Now if you think I am getting snarky, well maybe I am, but my point is not that the products may be misleading us, but that we like to read those things on our products. We buy those things for our house and feel just a put a label on it 3little better, maybe we even feel a little healthier because someone wrote five words on a plastic bottle.  Maybe you don’t, maybe it is just me and my premium brownie mix but I felt good about that too. I may buy brownie mix instead of making brownies from scratch but gosh darn it is premium brownie mix. It says so right there on the box. My zip lock bags have, “Secure lock guaranteed”, printed on the front. I don’t know for sure that they work better than the other brand but I sure do like it when someone prints guaranteed on the front of something. My dishwashing liquid is apparently, “safe for hands and for the environment.”  I am not a scientist, so I have to trust that the label on that dishwashing liquid actually means what it seems to say.
Some of those labels mean something so I don’t think we should do away with labels all together, no matter what the 90s taught me. I just think we have to be really careful about letting the labels make us feel better about the kind of person we are. Do I feel like I am a better person because I have a label on the soup in my pantry which says the pumpkins are responsibly grown? Does the fair trade label on my coffee encourage me to feel superior?  Sometimes we just let it makePut a label on it 1 us feel healthier. My soup must be healthier because it says the pumpkins are responsibly grown. I let that label make me think that, even if only for a short while. I think marketing companies are talented and I think sometimes I am silly. I do not think you will see me reading the back of every product in the grocery store, but if you have time to do that then more power to you.  I don’t think you should put the fair trade coffee back and go home and research the fair trade stipulations on the internet before you purchase coffee again. I would be in real trouble if I suggested that, because I can’t make sense out of the written word until I have had my coffee in the morning. I just think we need to buy what we buy without thinking it changes the person we actually are. No matter what those labels say it does not make me healthier. I am an exercise-hating, chocolate eating and coffee-drinking booklover and no amount of responsibly grown pumpkins is going to change that.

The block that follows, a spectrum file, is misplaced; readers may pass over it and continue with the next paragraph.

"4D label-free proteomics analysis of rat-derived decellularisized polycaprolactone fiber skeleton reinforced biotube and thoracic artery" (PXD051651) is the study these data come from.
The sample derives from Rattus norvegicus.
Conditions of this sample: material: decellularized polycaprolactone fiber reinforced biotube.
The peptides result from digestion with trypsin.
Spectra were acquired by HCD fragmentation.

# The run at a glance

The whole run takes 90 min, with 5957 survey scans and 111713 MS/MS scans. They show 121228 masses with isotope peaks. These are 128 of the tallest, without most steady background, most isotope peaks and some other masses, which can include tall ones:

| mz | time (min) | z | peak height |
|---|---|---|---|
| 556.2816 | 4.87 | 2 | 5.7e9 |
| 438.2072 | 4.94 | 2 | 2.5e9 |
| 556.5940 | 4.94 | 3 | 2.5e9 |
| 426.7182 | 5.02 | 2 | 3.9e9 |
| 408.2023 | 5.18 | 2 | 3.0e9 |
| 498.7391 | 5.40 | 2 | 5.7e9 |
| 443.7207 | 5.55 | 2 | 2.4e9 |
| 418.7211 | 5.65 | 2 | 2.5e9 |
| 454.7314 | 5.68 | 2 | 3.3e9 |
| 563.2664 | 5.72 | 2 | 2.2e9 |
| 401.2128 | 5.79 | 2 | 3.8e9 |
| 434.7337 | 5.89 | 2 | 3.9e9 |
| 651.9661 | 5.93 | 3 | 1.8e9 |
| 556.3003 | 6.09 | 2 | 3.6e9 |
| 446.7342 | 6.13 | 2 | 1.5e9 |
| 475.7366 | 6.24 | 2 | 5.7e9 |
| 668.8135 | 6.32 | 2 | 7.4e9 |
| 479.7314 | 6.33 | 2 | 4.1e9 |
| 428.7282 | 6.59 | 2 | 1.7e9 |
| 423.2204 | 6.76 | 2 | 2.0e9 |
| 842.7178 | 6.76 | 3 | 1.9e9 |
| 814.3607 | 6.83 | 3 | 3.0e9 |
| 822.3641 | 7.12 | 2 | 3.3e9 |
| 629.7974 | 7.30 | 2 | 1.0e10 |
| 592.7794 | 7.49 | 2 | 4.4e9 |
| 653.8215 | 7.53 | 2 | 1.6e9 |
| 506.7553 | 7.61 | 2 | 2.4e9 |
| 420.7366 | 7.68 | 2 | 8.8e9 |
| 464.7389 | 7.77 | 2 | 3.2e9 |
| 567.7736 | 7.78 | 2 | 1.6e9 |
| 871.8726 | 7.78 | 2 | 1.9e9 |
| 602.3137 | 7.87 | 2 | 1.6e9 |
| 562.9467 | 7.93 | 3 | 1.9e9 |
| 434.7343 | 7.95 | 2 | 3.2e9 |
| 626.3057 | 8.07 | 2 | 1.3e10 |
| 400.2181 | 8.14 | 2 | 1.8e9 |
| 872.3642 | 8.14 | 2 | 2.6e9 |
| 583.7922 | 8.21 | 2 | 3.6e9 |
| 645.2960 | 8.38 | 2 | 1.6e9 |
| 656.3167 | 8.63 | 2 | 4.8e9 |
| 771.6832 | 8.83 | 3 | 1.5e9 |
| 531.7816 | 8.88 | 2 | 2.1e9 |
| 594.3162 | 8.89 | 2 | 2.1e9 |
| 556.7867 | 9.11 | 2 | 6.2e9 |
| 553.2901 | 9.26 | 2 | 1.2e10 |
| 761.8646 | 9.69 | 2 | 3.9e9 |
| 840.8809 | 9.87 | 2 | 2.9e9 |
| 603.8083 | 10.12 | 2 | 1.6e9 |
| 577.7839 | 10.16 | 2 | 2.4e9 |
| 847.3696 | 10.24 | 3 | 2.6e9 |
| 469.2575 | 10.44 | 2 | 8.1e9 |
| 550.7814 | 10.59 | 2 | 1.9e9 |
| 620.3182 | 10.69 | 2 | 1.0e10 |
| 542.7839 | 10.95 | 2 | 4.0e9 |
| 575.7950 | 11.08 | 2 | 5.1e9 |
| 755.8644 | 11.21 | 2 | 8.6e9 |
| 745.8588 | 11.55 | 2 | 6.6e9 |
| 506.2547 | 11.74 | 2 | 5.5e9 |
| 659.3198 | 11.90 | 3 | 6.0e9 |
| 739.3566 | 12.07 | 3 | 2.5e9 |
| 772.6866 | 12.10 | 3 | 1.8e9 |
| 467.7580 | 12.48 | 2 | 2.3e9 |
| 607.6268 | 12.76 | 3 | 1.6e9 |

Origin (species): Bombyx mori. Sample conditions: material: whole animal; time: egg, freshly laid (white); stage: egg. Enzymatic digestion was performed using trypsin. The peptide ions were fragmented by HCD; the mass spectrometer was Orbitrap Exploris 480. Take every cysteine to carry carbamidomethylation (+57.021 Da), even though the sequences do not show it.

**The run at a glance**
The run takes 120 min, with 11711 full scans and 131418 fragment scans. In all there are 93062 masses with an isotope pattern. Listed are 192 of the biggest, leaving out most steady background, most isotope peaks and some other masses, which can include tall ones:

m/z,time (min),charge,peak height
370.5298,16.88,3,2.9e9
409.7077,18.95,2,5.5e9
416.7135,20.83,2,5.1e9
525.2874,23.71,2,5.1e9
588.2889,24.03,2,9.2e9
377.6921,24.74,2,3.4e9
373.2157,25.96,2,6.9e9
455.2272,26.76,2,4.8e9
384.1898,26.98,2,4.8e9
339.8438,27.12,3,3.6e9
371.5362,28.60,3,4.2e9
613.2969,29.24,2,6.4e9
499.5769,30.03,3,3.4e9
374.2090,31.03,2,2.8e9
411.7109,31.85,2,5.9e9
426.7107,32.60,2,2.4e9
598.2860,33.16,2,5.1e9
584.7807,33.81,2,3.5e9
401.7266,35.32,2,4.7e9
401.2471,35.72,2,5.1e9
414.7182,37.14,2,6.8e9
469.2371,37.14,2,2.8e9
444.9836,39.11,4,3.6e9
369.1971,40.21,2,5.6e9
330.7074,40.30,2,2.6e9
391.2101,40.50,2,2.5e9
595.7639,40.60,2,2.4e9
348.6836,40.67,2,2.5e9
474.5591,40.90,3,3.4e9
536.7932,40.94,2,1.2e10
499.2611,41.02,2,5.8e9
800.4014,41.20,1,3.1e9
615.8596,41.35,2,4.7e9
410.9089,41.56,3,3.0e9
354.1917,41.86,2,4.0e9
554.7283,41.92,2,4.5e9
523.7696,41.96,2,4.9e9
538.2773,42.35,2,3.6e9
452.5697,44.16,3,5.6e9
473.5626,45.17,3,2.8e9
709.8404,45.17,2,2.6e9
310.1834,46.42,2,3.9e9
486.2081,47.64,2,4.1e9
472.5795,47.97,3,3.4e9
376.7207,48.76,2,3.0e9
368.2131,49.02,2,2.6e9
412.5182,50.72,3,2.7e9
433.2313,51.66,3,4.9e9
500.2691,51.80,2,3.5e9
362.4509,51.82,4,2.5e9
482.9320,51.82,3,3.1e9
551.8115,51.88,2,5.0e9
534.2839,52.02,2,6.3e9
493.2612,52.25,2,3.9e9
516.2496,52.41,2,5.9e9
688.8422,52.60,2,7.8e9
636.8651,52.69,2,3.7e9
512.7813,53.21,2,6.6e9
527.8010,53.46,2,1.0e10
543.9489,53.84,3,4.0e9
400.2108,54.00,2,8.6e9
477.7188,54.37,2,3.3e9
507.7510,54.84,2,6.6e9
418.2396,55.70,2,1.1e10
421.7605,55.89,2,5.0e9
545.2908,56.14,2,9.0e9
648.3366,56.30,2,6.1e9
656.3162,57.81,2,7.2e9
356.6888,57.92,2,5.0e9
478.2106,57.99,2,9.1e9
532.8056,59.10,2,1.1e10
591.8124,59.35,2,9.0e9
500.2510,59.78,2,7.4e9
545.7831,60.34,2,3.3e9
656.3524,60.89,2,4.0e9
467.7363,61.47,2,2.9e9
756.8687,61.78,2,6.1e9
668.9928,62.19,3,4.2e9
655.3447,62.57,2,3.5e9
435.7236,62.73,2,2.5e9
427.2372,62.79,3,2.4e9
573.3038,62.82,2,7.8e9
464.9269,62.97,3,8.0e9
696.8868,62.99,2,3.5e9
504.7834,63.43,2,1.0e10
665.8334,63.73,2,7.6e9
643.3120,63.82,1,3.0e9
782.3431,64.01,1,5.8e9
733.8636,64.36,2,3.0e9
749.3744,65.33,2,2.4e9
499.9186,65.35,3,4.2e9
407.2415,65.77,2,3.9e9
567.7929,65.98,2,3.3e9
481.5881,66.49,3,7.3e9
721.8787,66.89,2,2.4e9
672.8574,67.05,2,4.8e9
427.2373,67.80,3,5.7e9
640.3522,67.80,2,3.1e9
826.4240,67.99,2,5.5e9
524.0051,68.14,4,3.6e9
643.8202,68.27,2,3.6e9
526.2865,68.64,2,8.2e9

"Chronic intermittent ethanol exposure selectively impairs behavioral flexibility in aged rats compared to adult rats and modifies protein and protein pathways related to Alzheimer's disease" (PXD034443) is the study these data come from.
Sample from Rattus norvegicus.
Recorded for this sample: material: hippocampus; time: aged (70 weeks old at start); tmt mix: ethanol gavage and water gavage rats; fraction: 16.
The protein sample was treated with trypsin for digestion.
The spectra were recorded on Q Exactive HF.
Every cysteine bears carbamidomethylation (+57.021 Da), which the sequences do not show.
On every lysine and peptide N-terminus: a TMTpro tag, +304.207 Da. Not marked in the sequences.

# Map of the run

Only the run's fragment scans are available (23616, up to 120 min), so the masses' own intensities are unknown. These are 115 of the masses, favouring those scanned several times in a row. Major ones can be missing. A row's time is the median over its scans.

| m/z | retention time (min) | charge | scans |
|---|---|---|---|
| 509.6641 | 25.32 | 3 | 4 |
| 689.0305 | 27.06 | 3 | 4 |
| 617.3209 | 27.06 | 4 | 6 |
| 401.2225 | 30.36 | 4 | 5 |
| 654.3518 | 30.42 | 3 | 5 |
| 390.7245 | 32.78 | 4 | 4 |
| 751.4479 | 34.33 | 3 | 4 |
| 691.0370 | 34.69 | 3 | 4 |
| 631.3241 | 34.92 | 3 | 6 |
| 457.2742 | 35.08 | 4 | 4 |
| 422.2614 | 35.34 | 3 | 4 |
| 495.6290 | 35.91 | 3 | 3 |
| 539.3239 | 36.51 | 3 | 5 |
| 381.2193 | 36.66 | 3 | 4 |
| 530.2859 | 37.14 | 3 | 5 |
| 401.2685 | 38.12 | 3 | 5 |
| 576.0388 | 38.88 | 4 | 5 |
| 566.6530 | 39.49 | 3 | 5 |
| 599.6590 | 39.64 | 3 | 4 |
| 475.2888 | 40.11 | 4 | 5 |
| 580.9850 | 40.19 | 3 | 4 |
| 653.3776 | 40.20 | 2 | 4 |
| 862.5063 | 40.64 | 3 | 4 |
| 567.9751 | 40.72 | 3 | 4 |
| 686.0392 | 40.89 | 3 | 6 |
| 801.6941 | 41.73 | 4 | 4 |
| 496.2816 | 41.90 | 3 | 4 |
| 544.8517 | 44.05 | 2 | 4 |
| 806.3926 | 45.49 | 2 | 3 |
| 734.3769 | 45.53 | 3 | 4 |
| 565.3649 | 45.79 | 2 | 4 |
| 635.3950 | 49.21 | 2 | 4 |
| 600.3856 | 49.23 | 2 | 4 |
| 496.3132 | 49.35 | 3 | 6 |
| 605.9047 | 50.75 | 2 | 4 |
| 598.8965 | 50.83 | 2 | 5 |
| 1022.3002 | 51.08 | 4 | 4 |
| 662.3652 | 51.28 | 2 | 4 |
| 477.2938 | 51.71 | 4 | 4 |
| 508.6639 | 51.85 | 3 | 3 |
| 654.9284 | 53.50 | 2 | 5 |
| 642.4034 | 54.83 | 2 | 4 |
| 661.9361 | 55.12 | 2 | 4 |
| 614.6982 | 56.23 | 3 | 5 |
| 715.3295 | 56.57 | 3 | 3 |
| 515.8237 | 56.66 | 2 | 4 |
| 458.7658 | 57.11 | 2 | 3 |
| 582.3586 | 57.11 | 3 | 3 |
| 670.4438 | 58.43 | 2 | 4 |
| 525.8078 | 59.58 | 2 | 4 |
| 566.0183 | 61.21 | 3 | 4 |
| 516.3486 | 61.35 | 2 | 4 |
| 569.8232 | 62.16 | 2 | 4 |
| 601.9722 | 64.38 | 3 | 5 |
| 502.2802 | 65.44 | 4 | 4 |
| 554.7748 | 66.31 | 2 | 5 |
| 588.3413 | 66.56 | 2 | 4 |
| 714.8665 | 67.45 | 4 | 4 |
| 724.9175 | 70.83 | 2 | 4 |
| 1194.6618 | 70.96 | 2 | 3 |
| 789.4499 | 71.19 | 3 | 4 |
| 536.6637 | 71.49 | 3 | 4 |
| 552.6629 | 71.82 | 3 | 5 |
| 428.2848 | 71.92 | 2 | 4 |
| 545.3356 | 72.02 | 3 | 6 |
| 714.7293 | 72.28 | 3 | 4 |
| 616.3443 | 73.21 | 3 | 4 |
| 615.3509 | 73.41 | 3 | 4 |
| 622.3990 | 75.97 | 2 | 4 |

Finding Time to Learn a New Language

treasure-chestThe last thing a busy person need is another job to put on the list. What they really need is more fun. So instead of making the issue of time another chore where you must rearrange your schedule, why not make it more like an adventure. Time is the treasure. You are the Treasure Hunter. Time is there. We all have it. Try getting creative and finding that hidden time in your day that could be used for something important. Here’s some examples from my life.